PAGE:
From: Nasser Mohieddin Abukhdeir <nasser.abukhdeir@mc...>  20080929 00:42:06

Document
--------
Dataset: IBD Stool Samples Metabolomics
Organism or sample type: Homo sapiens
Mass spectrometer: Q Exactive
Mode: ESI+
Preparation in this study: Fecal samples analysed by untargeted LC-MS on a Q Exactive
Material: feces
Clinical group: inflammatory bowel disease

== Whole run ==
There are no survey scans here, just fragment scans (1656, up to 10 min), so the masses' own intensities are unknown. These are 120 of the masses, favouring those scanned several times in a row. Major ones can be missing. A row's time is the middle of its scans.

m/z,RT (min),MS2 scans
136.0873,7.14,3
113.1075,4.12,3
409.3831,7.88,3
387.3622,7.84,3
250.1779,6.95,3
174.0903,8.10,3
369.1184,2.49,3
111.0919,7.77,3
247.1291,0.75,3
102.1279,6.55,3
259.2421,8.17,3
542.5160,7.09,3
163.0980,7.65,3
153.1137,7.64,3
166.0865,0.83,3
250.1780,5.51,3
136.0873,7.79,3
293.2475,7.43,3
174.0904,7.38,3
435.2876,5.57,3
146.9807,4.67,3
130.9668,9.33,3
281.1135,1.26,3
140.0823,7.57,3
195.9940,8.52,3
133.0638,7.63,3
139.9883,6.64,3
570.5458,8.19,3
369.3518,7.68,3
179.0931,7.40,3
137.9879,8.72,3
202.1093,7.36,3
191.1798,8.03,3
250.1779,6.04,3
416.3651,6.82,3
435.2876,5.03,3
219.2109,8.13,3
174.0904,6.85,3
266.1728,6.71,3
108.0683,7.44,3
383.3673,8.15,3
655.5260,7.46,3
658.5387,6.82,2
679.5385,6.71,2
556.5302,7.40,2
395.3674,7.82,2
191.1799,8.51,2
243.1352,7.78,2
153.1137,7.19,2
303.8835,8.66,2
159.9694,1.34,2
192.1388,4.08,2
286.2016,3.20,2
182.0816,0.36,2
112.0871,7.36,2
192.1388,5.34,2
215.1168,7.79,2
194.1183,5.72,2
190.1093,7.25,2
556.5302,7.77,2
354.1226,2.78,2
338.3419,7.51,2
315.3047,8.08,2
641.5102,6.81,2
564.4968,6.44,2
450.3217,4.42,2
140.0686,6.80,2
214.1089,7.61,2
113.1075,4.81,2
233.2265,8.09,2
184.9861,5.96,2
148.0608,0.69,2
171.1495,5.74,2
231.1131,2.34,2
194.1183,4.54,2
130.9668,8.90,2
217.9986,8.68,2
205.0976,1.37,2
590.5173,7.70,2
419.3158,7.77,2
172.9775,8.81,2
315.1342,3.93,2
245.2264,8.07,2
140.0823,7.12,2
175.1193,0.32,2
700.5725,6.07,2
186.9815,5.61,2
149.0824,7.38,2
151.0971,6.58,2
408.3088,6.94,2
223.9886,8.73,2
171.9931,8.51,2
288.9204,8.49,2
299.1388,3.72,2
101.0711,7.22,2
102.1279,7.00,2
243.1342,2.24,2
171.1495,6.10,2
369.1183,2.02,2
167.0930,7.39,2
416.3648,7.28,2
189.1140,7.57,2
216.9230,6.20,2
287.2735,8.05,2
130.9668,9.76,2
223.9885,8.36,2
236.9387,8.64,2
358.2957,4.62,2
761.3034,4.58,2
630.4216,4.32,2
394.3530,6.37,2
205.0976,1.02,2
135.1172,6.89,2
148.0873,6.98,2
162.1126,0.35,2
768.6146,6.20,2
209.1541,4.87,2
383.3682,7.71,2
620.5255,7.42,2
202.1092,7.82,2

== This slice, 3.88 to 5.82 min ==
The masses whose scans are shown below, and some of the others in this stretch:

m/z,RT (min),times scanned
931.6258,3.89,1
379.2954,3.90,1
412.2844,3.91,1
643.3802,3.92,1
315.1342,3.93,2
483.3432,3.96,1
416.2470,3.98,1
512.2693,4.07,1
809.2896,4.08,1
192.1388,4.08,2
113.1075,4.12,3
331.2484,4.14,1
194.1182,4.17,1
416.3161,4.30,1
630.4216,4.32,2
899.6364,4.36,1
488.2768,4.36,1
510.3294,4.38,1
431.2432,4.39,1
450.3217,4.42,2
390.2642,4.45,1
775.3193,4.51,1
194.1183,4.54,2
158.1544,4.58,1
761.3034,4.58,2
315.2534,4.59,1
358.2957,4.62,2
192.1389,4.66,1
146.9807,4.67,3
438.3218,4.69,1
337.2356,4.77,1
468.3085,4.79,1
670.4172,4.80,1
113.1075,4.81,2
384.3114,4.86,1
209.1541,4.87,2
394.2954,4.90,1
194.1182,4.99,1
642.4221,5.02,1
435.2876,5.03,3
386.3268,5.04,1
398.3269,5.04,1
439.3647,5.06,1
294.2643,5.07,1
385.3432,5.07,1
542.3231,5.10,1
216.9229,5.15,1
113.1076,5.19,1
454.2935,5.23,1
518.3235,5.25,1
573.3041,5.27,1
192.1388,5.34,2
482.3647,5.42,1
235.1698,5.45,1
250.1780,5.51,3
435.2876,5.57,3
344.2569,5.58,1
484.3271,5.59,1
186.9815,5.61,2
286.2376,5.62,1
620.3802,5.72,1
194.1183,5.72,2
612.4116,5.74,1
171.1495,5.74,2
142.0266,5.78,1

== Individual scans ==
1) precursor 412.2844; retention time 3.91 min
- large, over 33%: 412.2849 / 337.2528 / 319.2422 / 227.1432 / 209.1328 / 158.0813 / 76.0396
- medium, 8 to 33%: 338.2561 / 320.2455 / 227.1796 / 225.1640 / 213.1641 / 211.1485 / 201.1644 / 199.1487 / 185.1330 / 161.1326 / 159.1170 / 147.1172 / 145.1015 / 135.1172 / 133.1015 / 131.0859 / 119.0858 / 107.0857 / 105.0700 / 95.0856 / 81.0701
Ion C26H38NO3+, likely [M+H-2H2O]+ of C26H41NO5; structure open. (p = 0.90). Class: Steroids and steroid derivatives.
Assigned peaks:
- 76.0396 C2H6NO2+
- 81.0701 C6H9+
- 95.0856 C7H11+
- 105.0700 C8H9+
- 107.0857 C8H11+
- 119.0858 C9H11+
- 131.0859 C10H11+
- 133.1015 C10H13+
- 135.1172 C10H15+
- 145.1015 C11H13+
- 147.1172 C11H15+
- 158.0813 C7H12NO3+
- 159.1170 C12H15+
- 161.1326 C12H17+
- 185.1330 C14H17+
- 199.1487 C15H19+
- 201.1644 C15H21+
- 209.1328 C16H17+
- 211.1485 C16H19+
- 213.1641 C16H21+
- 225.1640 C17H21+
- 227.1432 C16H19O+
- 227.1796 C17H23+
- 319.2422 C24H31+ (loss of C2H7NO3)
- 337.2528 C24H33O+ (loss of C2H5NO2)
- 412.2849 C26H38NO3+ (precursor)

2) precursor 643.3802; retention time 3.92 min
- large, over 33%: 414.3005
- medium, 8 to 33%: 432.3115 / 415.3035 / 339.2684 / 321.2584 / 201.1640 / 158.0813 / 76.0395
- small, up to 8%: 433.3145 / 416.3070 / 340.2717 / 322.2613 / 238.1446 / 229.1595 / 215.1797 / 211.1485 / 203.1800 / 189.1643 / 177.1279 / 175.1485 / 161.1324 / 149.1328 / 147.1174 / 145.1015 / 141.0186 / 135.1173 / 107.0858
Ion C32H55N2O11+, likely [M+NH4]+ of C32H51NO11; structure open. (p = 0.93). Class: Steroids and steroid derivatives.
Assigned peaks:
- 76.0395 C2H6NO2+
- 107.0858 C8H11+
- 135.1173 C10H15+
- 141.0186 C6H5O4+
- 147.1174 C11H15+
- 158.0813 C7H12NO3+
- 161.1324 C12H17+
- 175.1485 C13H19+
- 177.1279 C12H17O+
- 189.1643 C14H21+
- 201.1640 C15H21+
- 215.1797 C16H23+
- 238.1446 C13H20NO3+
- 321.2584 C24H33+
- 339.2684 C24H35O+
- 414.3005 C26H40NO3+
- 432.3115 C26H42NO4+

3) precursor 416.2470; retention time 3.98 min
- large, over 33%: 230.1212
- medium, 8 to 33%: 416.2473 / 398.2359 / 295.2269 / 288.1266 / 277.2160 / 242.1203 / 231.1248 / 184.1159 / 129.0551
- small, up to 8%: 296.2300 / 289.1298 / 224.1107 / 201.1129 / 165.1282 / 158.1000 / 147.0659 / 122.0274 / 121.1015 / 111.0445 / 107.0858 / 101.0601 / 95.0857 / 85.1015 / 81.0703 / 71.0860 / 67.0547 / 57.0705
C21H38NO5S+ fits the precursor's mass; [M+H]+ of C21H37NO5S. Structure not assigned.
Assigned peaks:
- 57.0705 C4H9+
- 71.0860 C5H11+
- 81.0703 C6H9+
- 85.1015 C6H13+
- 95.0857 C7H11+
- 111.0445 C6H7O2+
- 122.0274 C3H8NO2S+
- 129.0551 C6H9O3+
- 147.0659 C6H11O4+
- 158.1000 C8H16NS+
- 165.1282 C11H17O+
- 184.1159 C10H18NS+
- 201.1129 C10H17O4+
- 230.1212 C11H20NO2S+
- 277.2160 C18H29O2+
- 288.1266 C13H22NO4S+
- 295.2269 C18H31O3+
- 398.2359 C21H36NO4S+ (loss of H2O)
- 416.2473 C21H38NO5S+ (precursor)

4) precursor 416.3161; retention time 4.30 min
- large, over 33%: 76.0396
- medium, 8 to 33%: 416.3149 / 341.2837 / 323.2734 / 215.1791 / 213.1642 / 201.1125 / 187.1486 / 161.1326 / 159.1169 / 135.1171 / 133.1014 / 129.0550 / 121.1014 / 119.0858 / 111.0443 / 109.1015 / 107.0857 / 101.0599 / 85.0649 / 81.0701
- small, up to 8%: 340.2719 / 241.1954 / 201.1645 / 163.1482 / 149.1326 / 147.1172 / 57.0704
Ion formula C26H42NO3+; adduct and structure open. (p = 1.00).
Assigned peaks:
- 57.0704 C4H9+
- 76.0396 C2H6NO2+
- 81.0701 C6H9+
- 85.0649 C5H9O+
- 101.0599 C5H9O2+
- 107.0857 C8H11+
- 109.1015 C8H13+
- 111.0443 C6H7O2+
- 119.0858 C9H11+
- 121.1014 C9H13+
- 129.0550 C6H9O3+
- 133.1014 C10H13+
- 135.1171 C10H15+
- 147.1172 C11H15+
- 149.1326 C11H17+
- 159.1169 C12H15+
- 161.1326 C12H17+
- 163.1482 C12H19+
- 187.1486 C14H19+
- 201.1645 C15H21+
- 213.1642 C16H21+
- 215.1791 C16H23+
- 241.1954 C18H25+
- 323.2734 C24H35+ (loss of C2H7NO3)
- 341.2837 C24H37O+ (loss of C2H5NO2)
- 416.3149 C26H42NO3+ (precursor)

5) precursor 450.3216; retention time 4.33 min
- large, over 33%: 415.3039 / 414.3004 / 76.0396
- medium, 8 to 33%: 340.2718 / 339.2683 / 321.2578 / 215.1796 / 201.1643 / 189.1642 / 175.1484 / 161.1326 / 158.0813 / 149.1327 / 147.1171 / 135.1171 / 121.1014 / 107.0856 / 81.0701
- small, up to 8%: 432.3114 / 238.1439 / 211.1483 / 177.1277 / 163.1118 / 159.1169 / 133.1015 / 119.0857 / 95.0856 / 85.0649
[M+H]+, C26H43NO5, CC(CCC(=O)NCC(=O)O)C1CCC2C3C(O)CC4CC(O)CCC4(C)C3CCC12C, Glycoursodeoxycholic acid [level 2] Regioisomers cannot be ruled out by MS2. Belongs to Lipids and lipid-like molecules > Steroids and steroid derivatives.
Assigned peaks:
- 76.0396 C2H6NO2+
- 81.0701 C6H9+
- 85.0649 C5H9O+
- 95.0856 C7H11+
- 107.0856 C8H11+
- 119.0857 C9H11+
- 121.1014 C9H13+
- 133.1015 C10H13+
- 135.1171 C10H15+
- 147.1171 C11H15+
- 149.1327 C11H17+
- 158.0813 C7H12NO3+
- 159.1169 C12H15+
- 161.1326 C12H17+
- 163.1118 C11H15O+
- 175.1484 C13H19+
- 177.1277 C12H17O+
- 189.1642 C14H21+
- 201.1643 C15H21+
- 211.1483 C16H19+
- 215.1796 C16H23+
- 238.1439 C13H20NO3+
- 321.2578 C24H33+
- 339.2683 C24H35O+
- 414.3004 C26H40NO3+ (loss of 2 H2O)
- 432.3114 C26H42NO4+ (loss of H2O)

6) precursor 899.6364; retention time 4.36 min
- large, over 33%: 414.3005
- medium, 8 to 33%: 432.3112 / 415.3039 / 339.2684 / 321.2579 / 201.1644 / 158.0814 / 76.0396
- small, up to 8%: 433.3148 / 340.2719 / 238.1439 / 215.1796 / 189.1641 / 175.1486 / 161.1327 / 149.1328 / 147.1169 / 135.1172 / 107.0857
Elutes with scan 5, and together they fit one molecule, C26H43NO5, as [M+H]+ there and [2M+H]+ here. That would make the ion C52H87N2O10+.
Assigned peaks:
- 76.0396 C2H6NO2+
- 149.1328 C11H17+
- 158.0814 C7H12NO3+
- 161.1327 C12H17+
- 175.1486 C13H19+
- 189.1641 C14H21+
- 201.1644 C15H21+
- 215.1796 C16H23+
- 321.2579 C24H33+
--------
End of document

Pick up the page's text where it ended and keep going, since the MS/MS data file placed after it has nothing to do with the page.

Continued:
I was thinking about one of those approaches, but it seems like the path of least resistance is to run postprocessing code afterwards that just uses FEM to solve N stationary problems, where N is the number of timesteps from the main simulation. I am already tight on resources (during the main simulation) and am a bit intimidated by writing code that deviates from the DiffSystem framework (at this point in my LibMesh career :). This approach has the benefit of: 1) Resulting in flexible postprocessing code where I don't have to skimp on the number of variables because of memory constraints (that would exist if I was doing this during my main simulation). 2) I can change my mind as many times as I want and rerun this postprocessor in case I need different quantities. 3) This is an element independent implementation. Are there any drawbacks to doing this versus one of the Gradient Recovery methods? Nasser Mohieddin Abukhdeir Graduate Student (Materials Modeling Research Group) McGill University  Department of Chemical Engineering http://webpages.mcgill.ca/students/nabukh/web/ http://mmrg.chemeng.mcgill.ca/ Roy Stogner wrote: > On Sat, 27 Sep 2008, Derek Gaston wrote: > > >> Now, for C1 continuous elements (such as CloughToucher's, >> Hermite's, etc.) you should be able to get the value of the gradient >> at the nodes pretty easily: it should be in your solution vector. >> Obviously, I've never used these elements or I would know the answer >> to that... maybe Roy could fill us in. >> > > Currently the C1 elements have degrees of freedom corresponding to x, > y partial derivatives at vertex nodes, but they don't have any degrees > of freedom which can give you the whole gradient at a secondorder > node. > > In general, the right way to get the welldefined gradient on a C1 > node is the same way you'd get the cheapest O(h^p) gradient > approximation on a C0 node: start from an adjoining element, and do a > dofweighted sum of its shape functions at that point. > > >>> One way to get an answer (John suggested this to me once) is to >>> compute the gradients at quadrature points and then do an L2 >>> projection of that solution, and then just sample the projected >>> solution at the nodes. >>> >> Yep... this is what's calle "Gradient Recovery". There are several >> methods for doing this... >> > > Yup. For instance: if you do just a sum (weighted by element size? > angle? I forget) of the local gradients approaching a node on all > elements touching that node, you do get an O(h^{p+1}) approximation > that way. That's the first step to the popular ZienkiewiczZhu error > estimator, and it may be good enough (and cheap enough) for whatever > Nasser needs too. >  > Roy >